Both Cervantes and Shakespeare, considered to be true purveyors of their languages, died on April 23rd, 1616. On the day when two literary greats perished, the UNESCO has declared this day, April 23rd, as International Book Day, giving me all the more reason to stock up on titles related to Spain.

April 23rd also commemorates the Feast of Saint Jordi, patron saint of Cataluña, whose legend has made him an early Don Juan: Saint George slayed a dragon to save a princess, from whose spilled blood grew a rosebush. Nowadays, women receive flowers, and they give their loved one a book. Screw the flowers – take note – and get me a book, too!

Today, I present you with seven more books I’ve read about Spain since last year’s list, or had previously left off the list: 

Errant in Iberia, Ben Curtis

This is a book I really should have read before coming to Spain. Much like me, Curtis took a leap of faith and moved to Spain without much of a clue as to what he was doing (or speaking…or hearing). After finding a job and a Spanish girlfriend, the expat adventure begins.

This really sounds familiar.

Ben and his partner, Marina, explore the ins and outs of bicultural relationships, and are now the broadcasters behind Notes from Spain, which is a great way to practice your listening skills and learn a bit about Spain in the process.

Get it: Errant in Iberia paperback

Inside the Tortilla: A Journey in Search of Authenticity, Paul Read

I had the pleasure of meeting Paul, who goes by the alias of the Teapot Monk, during a bloggers meet-up in Málaga. As he talked about self-publishing several books and his want to break into the American market, I gleefully held up my Kindle and said, “JUST BOUGHT IT!”

In Inside the Tortilla, Read explores the deterioration of Spain’s moral conduct and the search for authentic Andalusia through the ingredients, preparation, layers and consumption of its most universal dish, the tortilla de patatas. Read is a seasoned expat who has lived all around Southern Spain, and his memoir is peppered with anecdotes of life in small-town Spain, long walks with his dog around the countryside and the frequent long meal that provokes questions like, What is tourism really doing to Spain’s cultural front?

I literally ate it up.

Get it: Inside the Tortilla paperback | Inside the Tortilla kindle version

Journey to a Dream, Craig Briggs

What immediately attracted me to this newcomer book was that it is set in Galicia, one my favorite regions in Spain. While most British expats choose to settle near the coast, Craig and his wife Melanie fall in love with the misty northwest corner (along with the wine). Joining lackadaisical real estate agent, the Briggs soon find that their dream house may actually ruin them.

The book is a delightful mix of expat pitfalls, cultural insight and laughable episodes as the family set to make a life in tierras gallegas.

Get it: Journey to a Dream paperback | Journey to a Dream kindle version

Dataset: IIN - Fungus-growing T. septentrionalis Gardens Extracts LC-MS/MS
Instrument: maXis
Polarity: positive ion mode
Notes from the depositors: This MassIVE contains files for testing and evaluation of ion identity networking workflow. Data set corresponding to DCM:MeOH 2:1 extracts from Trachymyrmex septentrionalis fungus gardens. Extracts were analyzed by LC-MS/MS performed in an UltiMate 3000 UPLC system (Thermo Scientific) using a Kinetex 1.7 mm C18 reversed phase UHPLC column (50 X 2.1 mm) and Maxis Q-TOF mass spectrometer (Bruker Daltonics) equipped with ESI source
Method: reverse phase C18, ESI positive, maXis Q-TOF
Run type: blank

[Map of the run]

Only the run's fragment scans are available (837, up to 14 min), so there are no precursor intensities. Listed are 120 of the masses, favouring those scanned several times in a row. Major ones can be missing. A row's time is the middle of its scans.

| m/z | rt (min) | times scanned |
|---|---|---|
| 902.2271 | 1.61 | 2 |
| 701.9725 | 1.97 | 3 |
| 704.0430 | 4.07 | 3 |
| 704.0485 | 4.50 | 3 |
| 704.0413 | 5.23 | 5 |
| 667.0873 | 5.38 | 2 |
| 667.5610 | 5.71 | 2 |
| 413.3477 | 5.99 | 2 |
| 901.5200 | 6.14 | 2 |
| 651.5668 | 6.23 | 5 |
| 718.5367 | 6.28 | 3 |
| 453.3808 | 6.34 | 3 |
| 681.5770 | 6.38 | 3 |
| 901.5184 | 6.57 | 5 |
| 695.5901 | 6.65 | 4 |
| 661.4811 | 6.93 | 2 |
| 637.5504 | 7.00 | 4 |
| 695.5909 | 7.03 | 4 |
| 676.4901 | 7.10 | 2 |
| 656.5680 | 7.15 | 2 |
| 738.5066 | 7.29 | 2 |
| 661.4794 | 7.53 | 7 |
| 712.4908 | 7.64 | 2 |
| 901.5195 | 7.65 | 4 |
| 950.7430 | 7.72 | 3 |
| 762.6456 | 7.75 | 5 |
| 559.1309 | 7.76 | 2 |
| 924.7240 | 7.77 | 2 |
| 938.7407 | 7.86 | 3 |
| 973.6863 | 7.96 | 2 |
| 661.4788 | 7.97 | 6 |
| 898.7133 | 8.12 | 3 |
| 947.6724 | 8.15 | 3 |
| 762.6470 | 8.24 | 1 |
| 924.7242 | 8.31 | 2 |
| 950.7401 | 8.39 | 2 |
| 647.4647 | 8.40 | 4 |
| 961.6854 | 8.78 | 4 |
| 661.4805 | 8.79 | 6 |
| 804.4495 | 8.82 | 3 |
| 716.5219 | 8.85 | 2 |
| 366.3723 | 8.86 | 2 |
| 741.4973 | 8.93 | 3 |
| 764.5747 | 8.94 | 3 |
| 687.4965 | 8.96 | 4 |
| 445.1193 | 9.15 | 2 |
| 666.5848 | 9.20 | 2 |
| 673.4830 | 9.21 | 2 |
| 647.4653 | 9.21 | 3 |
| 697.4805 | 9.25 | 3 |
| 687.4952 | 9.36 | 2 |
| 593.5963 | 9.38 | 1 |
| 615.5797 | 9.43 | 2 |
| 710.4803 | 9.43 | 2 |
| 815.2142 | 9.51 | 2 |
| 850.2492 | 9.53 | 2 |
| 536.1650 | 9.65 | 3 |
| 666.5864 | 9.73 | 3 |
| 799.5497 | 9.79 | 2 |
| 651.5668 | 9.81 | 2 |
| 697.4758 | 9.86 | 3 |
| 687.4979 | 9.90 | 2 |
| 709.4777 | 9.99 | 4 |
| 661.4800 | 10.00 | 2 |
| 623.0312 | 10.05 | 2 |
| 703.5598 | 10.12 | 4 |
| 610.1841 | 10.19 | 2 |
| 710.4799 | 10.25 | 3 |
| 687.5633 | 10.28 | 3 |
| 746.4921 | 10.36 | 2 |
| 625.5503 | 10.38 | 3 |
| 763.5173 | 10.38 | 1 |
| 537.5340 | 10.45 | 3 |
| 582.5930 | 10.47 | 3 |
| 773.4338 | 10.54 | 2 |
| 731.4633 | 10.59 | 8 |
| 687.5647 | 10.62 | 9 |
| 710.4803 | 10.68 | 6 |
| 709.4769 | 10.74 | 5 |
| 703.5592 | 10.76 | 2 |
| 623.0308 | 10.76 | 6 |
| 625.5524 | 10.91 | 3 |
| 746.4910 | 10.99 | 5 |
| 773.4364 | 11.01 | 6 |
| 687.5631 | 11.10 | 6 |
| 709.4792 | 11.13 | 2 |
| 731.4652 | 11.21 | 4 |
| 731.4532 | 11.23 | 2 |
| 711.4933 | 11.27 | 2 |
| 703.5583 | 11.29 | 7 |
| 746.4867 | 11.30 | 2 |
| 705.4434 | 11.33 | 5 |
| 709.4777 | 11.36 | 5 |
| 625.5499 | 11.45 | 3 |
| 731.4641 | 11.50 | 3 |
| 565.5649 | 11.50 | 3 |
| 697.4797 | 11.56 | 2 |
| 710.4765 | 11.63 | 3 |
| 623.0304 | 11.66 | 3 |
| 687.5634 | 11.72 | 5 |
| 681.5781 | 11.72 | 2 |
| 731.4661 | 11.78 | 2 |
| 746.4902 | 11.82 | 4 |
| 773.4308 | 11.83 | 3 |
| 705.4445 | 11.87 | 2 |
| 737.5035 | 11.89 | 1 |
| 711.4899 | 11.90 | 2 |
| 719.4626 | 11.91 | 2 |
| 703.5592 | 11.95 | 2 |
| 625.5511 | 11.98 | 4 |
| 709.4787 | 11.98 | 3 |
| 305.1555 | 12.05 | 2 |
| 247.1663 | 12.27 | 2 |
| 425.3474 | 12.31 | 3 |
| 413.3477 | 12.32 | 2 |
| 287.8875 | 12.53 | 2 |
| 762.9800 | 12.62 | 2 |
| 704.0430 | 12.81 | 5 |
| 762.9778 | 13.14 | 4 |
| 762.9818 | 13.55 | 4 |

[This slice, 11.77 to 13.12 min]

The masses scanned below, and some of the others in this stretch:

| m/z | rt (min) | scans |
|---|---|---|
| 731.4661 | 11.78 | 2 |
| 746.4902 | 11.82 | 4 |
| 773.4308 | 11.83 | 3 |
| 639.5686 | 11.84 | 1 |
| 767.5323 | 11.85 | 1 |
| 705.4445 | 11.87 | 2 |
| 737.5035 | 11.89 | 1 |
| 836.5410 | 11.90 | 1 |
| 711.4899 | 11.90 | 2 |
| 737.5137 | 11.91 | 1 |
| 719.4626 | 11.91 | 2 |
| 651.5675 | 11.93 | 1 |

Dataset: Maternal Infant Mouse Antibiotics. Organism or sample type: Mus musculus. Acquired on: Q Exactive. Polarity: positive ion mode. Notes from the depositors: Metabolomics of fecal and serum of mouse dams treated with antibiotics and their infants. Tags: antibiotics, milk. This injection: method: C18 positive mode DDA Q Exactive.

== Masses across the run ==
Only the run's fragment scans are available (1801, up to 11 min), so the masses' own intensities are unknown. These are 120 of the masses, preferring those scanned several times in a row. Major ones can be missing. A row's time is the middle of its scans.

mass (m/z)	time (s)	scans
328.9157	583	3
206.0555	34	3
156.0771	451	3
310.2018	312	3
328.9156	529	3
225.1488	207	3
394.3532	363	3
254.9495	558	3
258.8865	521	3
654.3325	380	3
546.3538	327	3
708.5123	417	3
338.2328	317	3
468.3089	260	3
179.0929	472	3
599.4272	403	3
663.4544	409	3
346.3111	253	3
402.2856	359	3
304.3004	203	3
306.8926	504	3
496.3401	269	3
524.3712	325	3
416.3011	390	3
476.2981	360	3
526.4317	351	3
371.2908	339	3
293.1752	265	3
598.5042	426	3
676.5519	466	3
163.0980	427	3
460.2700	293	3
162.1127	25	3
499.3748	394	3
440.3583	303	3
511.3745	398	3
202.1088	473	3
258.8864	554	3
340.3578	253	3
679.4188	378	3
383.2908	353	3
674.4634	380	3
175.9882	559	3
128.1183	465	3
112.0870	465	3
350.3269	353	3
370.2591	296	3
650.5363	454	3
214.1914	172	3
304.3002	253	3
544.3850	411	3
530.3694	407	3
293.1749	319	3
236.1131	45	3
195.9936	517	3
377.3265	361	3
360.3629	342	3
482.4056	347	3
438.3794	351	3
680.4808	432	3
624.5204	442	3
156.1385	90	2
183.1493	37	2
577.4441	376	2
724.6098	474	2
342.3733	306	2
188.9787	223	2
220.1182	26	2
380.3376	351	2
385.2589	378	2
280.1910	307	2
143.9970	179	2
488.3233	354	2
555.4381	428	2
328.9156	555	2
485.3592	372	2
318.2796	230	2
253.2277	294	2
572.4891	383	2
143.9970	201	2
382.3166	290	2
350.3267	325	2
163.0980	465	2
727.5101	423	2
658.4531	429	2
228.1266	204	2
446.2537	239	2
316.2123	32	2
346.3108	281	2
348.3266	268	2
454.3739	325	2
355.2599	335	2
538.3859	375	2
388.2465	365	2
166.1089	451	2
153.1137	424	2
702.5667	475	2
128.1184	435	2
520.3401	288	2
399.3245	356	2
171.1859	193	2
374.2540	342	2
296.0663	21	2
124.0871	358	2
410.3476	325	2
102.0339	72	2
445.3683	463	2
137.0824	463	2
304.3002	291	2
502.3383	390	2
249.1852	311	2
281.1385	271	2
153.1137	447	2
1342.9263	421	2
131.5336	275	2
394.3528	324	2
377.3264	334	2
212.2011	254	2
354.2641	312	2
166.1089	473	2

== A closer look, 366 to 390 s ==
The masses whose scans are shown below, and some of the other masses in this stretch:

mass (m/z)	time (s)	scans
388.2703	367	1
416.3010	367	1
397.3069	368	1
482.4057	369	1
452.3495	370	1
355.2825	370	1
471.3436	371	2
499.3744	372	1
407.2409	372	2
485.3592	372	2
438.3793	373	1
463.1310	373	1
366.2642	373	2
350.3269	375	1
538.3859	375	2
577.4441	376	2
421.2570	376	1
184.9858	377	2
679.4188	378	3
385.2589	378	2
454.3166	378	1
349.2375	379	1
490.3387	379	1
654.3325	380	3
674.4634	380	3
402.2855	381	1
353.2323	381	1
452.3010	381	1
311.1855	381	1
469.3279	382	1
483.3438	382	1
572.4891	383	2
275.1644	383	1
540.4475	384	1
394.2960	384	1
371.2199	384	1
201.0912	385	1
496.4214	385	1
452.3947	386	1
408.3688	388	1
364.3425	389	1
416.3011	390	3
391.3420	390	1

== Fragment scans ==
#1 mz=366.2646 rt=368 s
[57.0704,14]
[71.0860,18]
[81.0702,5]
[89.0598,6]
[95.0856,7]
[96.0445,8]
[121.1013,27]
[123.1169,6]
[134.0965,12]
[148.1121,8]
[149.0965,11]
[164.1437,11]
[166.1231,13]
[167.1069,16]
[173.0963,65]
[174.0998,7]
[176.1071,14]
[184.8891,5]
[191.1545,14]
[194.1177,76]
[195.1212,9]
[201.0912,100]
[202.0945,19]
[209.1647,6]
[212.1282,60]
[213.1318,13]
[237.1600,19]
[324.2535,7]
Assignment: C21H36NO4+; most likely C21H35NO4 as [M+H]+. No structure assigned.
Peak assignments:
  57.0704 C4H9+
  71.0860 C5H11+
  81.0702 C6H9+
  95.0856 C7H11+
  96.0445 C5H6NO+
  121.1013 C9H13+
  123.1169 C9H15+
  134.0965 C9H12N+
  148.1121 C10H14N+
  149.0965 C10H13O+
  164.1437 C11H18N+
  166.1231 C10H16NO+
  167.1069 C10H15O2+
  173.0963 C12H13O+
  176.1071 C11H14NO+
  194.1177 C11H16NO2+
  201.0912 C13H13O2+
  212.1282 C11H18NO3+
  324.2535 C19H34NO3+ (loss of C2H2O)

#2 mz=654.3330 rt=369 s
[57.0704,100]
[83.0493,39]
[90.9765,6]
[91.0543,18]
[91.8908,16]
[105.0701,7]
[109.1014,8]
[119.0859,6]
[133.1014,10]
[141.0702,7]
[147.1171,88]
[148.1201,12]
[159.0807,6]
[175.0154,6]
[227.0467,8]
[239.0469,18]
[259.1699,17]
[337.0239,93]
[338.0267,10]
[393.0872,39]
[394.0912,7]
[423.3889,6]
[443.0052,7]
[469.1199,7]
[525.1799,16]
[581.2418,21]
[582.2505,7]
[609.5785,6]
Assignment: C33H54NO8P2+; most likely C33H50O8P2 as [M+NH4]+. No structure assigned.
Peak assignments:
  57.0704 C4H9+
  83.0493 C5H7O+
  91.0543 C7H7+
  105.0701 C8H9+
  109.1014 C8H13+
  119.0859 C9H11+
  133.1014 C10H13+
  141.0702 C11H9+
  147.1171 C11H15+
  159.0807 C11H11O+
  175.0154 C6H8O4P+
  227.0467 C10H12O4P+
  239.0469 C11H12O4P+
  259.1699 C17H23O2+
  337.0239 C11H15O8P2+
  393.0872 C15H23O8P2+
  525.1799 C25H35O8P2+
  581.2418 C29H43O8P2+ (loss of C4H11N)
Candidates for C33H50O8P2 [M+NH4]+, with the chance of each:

El Tiempo Entre Costuras, María Dueñas

I started this book nearly two years ago and have been savoring it ever since. This is the story of Sira, a young seamstress who flees Madrid on the brink of the Spanish Civil War with a man who soon abandons her in Tangiers. Unable to return home and in debt to those who helped her, Sira begins to sew garments for the cities well-to-do. The novel is heartbreaking, but paints a beautiful picture of Morocco, as well as Spain in one of its most tumultuous and fascinating times.

El Tiempo Entre Costuras has received a slew of critical acclaim, and it’s worth the hype – I can’t remember a book more beautifully written, and the Spanish prose rivals some of the greats. The book was also turned into a miniseries earlier this year.

Get it: El Tiempo Entre Costuras in Spanish | El Tiempo Entre Costuras in English

More Ketchup than Salsa, Joe Cawley

Joe Cawley’s book on setting up – or rather, saving – a restaurant and bar in the Canary Islands is a hoot, especially when you understand the bureaucratic mess that is Spain, the existence of Spanish mafia and those oh-so-reliable handymen who never seem to get the message. The read is light and humorous, it’s really a labor of love between a man, a bar, and a dream he refuses to let go of.

Cawley has published several other books in the series, as well.

Get it: More Ketchup than Salsa paperback | More Ketchup than Salsa kindle version

Chicken, Mules and Two Old Fools, Victoria Twead

The first in a line of successful books on expat life in Spain, Victoria and her husband Joe leave Southern England to settle in a ruined farmhouse in Southern Spain. 

Like Journey to a Dream, the Tweads’s transition into building permits and Spanish culture isn’t an easy one, but the book is laugh-out-loud funny, and if you’ve lived in Andalusia, you’ll likely be nodding right along with the plot and the mishaps that seem to plague them!

Get it: Chickens, Mules and Two Old Fools paperback | Chickens, Mules and Two Old Fools kindle version

City of Sorrows, Susan Nadathur

This fictional look at the plight and marginalization of the gypsy population in Seville was based on author Nadathur’s own experience living in Las Tres Mil Viviendas, a gypsy enclave near my house. In her debut novel, Nadathur weaves together the lives of gitanos, sevillanos and foreigners who seek an understanding in the wake of an accidental death.